Chojaga Mori is a virgin forest comprising approximately 66 plant species. Among these species, a species named tabunoki (Machilus thunbergii) belonging to the laurel family dominates the forest, with tabunoki trees of around 16 m in height mainly covering the area. Thick with tall trees forming the canopy and understory, the forest has little underbush. It is said that the forest was named Chojaga Mori (lit. “forest of a millionaire”) in line with the tradition that a wealthy person had lived there in isolation from society long ago.
The 377-meter-high Mt. Kanmuri shows a reverse stratigraphy in Akiyoshidai Karst Plateau. Many fossils of calcareous algae, sponges, etc. found on the surface of the limestone near the top of the mountain suggest that this stratum formerly comprised animal reefs. The top of the mountain also provides a panoramic view of the geomorphological feature of karst in Akiyoshidai, including many limestone pillars to the north and many dolines (cone-shaped sinkholes) to the south.
The 367-meter-high Mt. Kitayama is formed from limestone dating back approximately 320 to 280 million years. On its northwestern slope are the remains of an ironstone mine. On its southern slope are the remains of trenches built when Akiyoshidai was used as drill ground.
Kaerimizu is an area where limestone formations dating back approximately 300 to 260 million years are distributed along dolines. At outcrops (rock formations visible on the surface) there, you can see fossils of some kinds of fusulines, and sedimentary structure. This area was also the site of discovery of a reverse stratigraphy by Yoshiaki Ozawa, a geologist at Tokyo Imperial University (the present-day University of Tokyo). At the bottom of Kaerimizu is a spring that never runs dry throughout the year.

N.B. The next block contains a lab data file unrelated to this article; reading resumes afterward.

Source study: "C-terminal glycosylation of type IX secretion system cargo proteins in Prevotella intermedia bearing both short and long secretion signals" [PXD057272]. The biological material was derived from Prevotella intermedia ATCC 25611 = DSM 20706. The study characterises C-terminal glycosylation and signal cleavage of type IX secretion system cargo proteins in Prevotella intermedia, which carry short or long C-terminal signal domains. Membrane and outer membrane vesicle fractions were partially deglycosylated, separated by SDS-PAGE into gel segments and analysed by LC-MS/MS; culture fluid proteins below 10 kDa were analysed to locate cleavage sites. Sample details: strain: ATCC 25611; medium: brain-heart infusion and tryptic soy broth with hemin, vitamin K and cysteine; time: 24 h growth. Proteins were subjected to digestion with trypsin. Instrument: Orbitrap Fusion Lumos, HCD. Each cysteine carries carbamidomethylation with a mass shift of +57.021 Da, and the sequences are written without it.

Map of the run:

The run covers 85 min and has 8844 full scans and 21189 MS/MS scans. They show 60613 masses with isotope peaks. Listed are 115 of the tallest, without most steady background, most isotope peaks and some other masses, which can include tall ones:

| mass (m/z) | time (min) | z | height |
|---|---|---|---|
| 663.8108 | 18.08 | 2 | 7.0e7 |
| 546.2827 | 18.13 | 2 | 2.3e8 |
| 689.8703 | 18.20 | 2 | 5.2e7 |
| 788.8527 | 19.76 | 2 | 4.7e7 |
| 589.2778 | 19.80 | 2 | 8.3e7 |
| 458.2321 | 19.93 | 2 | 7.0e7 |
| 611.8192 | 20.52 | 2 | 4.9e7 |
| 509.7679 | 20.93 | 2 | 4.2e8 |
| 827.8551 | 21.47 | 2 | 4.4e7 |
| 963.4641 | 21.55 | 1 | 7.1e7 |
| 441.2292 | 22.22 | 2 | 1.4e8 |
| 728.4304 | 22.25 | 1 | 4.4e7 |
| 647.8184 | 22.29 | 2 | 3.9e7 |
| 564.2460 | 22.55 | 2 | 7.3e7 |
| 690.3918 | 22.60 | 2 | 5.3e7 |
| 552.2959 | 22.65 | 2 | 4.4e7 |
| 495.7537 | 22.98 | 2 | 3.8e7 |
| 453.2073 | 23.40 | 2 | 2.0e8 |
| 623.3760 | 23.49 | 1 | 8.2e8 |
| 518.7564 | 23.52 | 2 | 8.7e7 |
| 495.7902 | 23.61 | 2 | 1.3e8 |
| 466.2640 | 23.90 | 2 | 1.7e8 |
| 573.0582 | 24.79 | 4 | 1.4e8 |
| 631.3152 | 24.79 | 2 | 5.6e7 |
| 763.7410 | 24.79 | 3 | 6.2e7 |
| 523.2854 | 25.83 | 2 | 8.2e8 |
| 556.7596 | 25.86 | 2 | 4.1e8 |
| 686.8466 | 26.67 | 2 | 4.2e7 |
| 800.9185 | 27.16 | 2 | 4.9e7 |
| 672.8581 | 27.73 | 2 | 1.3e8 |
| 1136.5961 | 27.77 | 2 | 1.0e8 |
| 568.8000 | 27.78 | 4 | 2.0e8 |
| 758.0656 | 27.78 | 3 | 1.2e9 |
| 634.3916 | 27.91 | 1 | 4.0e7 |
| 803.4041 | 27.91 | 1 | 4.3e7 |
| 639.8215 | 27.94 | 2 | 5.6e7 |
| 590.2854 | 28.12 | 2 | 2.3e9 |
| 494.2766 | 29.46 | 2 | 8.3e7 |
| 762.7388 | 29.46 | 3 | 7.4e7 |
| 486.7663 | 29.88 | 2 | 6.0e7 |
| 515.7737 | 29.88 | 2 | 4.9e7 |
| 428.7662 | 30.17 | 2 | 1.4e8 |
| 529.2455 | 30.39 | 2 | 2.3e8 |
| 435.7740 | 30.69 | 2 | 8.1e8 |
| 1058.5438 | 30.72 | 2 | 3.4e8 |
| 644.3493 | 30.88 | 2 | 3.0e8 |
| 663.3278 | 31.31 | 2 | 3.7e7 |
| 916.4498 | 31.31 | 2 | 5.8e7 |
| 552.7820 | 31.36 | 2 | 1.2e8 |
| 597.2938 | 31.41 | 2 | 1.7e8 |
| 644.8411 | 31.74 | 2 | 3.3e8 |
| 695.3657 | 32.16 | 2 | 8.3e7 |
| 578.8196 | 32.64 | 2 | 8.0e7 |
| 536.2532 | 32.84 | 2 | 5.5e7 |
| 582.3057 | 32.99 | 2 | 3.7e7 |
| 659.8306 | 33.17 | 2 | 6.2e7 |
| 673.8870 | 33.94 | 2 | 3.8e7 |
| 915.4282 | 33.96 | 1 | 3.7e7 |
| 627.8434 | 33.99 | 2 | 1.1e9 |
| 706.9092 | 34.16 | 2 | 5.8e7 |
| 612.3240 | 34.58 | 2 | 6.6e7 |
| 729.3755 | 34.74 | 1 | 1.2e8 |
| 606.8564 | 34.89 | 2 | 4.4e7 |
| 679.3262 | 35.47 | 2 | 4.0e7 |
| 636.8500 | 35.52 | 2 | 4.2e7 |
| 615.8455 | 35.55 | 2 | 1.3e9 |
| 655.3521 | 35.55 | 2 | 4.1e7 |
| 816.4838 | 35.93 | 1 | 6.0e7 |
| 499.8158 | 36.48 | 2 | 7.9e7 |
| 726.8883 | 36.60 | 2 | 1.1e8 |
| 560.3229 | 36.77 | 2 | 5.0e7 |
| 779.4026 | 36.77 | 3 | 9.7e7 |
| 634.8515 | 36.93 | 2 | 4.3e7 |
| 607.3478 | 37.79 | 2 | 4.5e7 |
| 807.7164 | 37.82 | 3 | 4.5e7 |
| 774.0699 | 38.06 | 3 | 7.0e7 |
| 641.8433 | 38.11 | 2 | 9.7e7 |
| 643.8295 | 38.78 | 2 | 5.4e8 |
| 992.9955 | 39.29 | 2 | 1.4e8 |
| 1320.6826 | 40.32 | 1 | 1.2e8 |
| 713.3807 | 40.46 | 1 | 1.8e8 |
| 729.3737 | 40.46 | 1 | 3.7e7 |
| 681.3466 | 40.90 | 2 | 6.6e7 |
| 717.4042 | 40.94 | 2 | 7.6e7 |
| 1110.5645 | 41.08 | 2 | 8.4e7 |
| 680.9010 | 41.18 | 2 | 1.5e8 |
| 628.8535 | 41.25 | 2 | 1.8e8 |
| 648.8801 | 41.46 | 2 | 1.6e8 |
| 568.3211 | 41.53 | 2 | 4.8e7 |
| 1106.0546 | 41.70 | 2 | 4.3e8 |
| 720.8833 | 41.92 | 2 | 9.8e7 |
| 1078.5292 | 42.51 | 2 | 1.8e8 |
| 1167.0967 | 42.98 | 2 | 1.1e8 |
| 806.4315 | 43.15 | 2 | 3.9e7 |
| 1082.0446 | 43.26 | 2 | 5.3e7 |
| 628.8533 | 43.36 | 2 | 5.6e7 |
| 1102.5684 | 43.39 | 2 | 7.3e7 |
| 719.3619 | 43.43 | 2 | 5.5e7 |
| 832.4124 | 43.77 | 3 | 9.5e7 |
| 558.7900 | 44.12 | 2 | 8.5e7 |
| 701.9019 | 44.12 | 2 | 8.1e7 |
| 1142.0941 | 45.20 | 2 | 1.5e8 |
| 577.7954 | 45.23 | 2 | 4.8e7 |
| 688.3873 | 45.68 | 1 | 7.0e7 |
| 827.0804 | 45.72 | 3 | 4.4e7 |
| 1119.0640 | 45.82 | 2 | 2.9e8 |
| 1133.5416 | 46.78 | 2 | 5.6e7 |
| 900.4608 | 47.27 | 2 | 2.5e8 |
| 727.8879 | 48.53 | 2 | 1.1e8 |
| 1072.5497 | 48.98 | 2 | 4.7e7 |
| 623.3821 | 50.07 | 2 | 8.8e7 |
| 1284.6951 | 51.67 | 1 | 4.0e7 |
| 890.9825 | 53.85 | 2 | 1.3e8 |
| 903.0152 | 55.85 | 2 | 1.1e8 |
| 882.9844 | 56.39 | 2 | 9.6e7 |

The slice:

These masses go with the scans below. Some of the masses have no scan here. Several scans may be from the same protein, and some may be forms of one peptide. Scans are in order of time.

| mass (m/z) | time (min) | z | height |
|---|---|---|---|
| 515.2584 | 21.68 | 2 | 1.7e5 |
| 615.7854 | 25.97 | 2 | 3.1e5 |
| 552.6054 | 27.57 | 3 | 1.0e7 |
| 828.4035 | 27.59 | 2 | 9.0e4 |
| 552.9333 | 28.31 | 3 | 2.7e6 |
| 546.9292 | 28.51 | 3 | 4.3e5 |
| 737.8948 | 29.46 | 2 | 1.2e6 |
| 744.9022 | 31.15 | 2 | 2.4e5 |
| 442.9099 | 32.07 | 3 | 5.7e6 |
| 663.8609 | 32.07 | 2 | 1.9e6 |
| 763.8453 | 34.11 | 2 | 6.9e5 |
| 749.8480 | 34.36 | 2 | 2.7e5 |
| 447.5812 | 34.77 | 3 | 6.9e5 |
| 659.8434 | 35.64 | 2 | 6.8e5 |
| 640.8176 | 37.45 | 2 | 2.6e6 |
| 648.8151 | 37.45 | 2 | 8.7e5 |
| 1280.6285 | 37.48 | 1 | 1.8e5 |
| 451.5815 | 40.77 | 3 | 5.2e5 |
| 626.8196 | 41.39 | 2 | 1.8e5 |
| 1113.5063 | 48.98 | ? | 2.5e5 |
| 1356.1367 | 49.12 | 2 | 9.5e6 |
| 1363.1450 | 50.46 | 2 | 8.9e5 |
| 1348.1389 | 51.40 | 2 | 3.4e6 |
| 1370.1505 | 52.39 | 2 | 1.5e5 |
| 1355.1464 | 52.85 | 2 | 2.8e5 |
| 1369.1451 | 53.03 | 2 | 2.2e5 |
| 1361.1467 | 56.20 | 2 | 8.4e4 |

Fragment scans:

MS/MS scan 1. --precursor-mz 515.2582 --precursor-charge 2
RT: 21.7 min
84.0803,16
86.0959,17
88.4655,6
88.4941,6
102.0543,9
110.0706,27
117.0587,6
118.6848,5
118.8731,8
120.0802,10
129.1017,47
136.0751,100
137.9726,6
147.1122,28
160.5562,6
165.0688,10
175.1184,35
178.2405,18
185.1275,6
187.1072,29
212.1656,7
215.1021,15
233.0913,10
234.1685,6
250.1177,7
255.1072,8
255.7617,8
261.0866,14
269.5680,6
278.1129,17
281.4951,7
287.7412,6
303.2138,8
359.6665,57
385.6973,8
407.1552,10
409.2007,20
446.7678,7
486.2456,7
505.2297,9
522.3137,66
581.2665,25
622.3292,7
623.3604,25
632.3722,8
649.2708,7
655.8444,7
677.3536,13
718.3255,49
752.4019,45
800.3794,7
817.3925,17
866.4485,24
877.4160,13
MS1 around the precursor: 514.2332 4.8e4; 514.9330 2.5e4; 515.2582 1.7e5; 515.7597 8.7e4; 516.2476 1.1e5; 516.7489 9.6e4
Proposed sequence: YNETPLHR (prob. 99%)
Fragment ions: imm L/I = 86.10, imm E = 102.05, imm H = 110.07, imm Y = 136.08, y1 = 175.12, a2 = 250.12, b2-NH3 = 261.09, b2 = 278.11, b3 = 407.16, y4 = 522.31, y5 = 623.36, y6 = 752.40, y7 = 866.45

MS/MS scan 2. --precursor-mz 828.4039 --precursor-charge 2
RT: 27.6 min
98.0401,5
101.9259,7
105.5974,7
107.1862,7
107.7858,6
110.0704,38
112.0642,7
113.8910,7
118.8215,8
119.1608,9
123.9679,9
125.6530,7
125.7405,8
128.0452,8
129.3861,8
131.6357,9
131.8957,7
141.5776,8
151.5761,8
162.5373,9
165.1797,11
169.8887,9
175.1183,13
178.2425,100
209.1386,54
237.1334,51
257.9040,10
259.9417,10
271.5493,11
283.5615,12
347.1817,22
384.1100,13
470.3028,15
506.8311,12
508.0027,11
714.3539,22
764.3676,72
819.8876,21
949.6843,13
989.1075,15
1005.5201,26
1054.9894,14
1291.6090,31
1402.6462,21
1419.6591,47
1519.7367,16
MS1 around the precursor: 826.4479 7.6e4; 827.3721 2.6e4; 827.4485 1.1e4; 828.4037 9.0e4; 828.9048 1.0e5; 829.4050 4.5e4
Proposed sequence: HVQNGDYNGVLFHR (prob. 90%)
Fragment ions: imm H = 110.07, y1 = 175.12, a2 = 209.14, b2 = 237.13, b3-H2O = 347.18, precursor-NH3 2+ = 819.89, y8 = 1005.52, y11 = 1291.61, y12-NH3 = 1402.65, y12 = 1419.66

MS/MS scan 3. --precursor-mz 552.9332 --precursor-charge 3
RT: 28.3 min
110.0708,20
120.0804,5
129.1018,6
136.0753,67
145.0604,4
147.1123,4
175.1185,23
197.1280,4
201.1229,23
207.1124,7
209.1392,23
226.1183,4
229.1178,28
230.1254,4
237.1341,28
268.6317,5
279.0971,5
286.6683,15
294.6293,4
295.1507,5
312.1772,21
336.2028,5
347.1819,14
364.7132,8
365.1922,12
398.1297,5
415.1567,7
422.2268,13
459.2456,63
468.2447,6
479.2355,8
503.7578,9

A doline farming area denotes farmland using the bottom of a doline (cone-shaped sinkhole). It is known that the bottoms of dolines in Akiyoshidai Karst Plateau were already being used as cultivated fields in the Edo Period. The bottoms of dolines are relatively flat and well drained, and so suitable for cultivation, but the farmland, which is too small for automobiles and farm machines to enter, became increasingly neglected due to farm mechanization and the increasing size of farm machines. Today, some local farmers continue to cultivate burdocks, taros, Chinese cabbages and other vegetables in some of the dolines.
Along the road at outcrops (rock formations visible on the surface) in Miyanobaba, Mito-cho, you can see basaltic rocks dating back approximately 350 to 320 million years. A chemical analysis has revealed that these rocks were formed when a submarine volcano erupted, forming an elevation in the seabed (a seamount). At the top of and around the seamount was a habitat of coral reefs, which would subsequently form limestone.